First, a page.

Jens Laurids Sørensen from Aalborg University, the winner of the Future is Fungi Research Award, introduced the winning project to create the world's first biosynthesized battery.
Sørensen said: "Our battery is based on pigments from fungi. So it's the world's first biosynthesized-battery. It is much better than the solutions right now, which are based on mining different metal ions or chemical synthesis based on compounds or chemicals from the oil industry."
He said it will likely take around five years for the project to grow from a laboratory setting to the real world, but with vast funding, this could be accelerated significantly.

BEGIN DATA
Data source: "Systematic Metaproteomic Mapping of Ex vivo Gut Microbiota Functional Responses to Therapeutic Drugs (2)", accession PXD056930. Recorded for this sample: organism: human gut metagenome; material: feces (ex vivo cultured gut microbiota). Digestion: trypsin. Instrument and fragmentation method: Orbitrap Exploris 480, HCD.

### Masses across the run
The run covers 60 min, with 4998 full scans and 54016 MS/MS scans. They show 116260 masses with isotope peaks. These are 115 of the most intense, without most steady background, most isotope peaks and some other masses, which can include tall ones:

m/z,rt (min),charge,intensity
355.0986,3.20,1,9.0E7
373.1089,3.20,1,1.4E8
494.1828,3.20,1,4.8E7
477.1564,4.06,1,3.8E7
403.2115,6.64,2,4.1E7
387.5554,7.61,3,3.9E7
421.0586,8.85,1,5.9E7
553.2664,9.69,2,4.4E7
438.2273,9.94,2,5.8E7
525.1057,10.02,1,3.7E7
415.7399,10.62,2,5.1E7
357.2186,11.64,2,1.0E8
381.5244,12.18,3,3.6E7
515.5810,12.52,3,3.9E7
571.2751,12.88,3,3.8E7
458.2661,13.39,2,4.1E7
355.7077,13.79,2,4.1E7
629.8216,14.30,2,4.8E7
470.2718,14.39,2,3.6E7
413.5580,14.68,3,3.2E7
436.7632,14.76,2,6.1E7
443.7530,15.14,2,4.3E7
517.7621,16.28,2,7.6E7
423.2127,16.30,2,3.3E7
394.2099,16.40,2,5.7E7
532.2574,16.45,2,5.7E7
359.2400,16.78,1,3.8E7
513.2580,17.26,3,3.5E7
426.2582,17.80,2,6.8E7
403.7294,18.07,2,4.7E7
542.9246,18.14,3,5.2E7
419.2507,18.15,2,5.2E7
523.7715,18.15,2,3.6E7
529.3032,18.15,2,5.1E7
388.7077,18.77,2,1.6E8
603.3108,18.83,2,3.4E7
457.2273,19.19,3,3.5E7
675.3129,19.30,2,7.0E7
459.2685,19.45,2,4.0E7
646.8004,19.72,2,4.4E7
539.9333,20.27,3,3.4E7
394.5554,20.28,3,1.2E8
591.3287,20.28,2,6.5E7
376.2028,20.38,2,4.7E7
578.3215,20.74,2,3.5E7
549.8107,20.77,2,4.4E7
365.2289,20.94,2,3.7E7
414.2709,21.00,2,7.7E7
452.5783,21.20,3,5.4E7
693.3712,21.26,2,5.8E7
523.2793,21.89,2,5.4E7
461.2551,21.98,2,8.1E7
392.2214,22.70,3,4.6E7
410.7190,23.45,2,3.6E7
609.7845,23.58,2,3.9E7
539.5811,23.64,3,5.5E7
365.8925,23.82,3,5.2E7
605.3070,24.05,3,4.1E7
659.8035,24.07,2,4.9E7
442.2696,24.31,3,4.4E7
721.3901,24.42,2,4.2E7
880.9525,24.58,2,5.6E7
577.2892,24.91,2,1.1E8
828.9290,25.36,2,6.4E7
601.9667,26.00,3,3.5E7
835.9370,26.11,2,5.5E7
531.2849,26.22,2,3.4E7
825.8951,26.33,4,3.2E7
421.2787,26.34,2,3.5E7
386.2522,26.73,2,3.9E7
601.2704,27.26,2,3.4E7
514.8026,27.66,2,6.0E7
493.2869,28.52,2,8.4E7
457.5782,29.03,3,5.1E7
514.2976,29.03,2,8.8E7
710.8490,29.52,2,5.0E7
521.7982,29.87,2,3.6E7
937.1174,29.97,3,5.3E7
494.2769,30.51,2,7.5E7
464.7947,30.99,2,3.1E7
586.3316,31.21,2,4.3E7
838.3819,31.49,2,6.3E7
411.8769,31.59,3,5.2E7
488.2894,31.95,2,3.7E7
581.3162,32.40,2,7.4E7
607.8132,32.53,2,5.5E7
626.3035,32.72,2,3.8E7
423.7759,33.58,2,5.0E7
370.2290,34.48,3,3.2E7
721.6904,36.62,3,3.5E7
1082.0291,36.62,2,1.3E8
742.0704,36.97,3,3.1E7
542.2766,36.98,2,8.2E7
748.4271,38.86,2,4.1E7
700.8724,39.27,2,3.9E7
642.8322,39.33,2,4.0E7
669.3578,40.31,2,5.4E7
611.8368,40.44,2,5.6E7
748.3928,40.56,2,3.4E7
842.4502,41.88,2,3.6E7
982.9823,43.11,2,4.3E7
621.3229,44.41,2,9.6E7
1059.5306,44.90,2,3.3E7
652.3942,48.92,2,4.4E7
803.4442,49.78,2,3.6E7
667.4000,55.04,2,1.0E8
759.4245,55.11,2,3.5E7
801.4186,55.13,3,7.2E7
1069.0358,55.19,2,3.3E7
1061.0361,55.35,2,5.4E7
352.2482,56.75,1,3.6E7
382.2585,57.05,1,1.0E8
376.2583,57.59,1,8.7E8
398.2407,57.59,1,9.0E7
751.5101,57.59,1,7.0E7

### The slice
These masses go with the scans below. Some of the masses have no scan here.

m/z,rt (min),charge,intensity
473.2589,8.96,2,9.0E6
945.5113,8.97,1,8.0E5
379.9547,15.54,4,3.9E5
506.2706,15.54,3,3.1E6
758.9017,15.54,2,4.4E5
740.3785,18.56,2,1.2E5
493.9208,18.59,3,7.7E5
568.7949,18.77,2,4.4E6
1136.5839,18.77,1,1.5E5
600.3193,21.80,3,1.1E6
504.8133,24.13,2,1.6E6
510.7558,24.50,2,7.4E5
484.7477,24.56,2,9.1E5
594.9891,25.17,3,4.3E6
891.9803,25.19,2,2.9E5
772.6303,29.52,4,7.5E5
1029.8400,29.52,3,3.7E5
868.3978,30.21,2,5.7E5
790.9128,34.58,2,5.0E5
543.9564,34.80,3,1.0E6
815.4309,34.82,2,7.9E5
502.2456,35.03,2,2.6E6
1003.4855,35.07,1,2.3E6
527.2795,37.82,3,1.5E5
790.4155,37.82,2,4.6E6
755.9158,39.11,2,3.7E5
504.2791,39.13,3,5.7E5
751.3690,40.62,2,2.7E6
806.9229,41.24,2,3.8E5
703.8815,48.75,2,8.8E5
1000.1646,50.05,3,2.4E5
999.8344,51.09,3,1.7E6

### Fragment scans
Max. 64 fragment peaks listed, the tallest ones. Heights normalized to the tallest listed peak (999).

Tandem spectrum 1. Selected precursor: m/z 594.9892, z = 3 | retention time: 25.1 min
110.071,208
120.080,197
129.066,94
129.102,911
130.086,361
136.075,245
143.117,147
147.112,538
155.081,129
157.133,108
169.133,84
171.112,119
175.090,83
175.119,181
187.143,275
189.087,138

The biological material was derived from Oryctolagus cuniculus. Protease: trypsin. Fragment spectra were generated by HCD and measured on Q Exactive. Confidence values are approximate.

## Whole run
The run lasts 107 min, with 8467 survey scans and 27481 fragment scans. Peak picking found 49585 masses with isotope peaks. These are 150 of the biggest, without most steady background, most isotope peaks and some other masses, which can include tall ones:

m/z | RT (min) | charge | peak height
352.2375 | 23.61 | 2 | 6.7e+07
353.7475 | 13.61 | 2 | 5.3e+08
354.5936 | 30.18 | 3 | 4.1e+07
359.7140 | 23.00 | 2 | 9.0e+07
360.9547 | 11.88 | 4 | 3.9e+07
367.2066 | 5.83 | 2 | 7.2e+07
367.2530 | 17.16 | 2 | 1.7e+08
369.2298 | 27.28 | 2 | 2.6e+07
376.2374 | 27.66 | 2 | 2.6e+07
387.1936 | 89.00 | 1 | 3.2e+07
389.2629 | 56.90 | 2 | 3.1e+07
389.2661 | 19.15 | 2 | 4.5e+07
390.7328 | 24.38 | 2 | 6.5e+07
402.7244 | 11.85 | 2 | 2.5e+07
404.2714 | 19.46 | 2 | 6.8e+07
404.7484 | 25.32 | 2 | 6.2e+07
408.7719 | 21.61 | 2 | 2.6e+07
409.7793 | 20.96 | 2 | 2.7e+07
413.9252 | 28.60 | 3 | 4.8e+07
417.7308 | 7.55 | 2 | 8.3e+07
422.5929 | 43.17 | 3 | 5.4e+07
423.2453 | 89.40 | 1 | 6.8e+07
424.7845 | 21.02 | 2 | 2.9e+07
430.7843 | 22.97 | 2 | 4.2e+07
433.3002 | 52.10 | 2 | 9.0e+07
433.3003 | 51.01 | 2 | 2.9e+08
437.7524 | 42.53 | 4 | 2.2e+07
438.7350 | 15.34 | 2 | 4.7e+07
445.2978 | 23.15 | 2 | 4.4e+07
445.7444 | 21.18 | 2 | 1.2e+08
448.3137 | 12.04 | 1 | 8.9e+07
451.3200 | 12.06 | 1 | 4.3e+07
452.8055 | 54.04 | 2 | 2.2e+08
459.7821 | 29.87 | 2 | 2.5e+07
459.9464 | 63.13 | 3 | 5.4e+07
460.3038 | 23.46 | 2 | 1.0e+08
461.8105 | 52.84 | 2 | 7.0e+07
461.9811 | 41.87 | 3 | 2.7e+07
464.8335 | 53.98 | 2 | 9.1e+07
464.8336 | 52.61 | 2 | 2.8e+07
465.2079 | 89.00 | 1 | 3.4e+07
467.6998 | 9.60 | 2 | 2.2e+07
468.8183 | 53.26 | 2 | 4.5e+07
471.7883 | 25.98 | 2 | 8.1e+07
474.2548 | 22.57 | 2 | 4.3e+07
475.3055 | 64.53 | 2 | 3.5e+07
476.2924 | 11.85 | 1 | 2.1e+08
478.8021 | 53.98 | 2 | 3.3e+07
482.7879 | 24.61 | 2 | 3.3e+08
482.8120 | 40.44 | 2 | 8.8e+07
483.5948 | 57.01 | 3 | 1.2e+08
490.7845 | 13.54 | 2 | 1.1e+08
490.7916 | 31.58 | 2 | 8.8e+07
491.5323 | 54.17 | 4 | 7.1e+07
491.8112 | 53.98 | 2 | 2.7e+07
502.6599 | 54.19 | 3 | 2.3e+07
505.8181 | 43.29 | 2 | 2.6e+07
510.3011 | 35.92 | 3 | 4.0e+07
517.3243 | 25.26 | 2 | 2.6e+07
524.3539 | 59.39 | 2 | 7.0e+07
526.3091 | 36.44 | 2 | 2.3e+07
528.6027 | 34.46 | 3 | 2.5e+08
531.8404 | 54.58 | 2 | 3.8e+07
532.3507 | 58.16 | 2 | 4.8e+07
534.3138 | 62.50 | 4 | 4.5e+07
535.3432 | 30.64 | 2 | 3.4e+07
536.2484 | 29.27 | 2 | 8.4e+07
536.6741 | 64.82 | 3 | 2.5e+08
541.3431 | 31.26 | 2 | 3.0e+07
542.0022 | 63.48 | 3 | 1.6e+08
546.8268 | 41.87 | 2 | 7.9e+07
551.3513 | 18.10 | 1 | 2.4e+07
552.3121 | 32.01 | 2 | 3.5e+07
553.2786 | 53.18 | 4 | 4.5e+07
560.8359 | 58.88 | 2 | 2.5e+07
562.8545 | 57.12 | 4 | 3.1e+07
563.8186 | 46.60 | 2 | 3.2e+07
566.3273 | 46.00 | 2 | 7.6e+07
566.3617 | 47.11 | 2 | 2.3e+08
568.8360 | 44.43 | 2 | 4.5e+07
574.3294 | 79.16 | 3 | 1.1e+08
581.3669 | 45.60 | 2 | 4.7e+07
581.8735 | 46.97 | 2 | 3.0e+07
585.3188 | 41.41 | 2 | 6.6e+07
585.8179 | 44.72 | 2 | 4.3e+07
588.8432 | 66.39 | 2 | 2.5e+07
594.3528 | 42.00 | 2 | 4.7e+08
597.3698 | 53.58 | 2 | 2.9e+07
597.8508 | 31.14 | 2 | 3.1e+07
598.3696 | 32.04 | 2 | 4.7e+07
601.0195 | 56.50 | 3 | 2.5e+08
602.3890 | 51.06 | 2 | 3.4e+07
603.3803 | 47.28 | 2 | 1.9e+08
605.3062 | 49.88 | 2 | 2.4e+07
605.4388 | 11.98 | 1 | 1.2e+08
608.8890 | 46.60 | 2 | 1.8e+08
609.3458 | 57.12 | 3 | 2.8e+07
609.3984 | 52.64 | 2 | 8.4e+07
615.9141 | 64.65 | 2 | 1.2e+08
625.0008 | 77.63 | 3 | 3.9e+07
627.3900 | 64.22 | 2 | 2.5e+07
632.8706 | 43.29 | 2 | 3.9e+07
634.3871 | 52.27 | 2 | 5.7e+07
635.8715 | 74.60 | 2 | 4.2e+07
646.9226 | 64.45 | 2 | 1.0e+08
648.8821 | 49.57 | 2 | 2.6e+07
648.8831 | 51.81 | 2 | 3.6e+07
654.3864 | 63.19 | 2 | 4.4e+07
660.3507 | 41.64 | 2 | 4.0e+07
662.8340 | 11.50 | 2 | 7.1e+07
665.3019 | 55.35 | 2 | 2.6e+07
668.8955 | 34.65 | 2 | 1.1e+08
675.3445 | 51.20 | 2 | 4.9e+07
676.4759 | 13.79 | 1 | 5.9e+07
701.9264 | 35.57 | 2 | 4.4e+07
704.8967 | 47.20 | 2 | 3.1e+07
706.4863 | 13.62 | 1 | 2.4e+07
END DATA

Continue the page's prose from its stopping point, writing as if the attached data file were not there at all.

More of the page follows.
"To also honour the research, we wanted to have the award for uncovering this. We wanted to thoroughly uncover the new-frontier ways we can use fungi for elemental solutions. We want to inspire more research and innovation in this space, and also to commercialise more of this research, get this research off the ground," said Susanne Gløersen, the organiser of the award.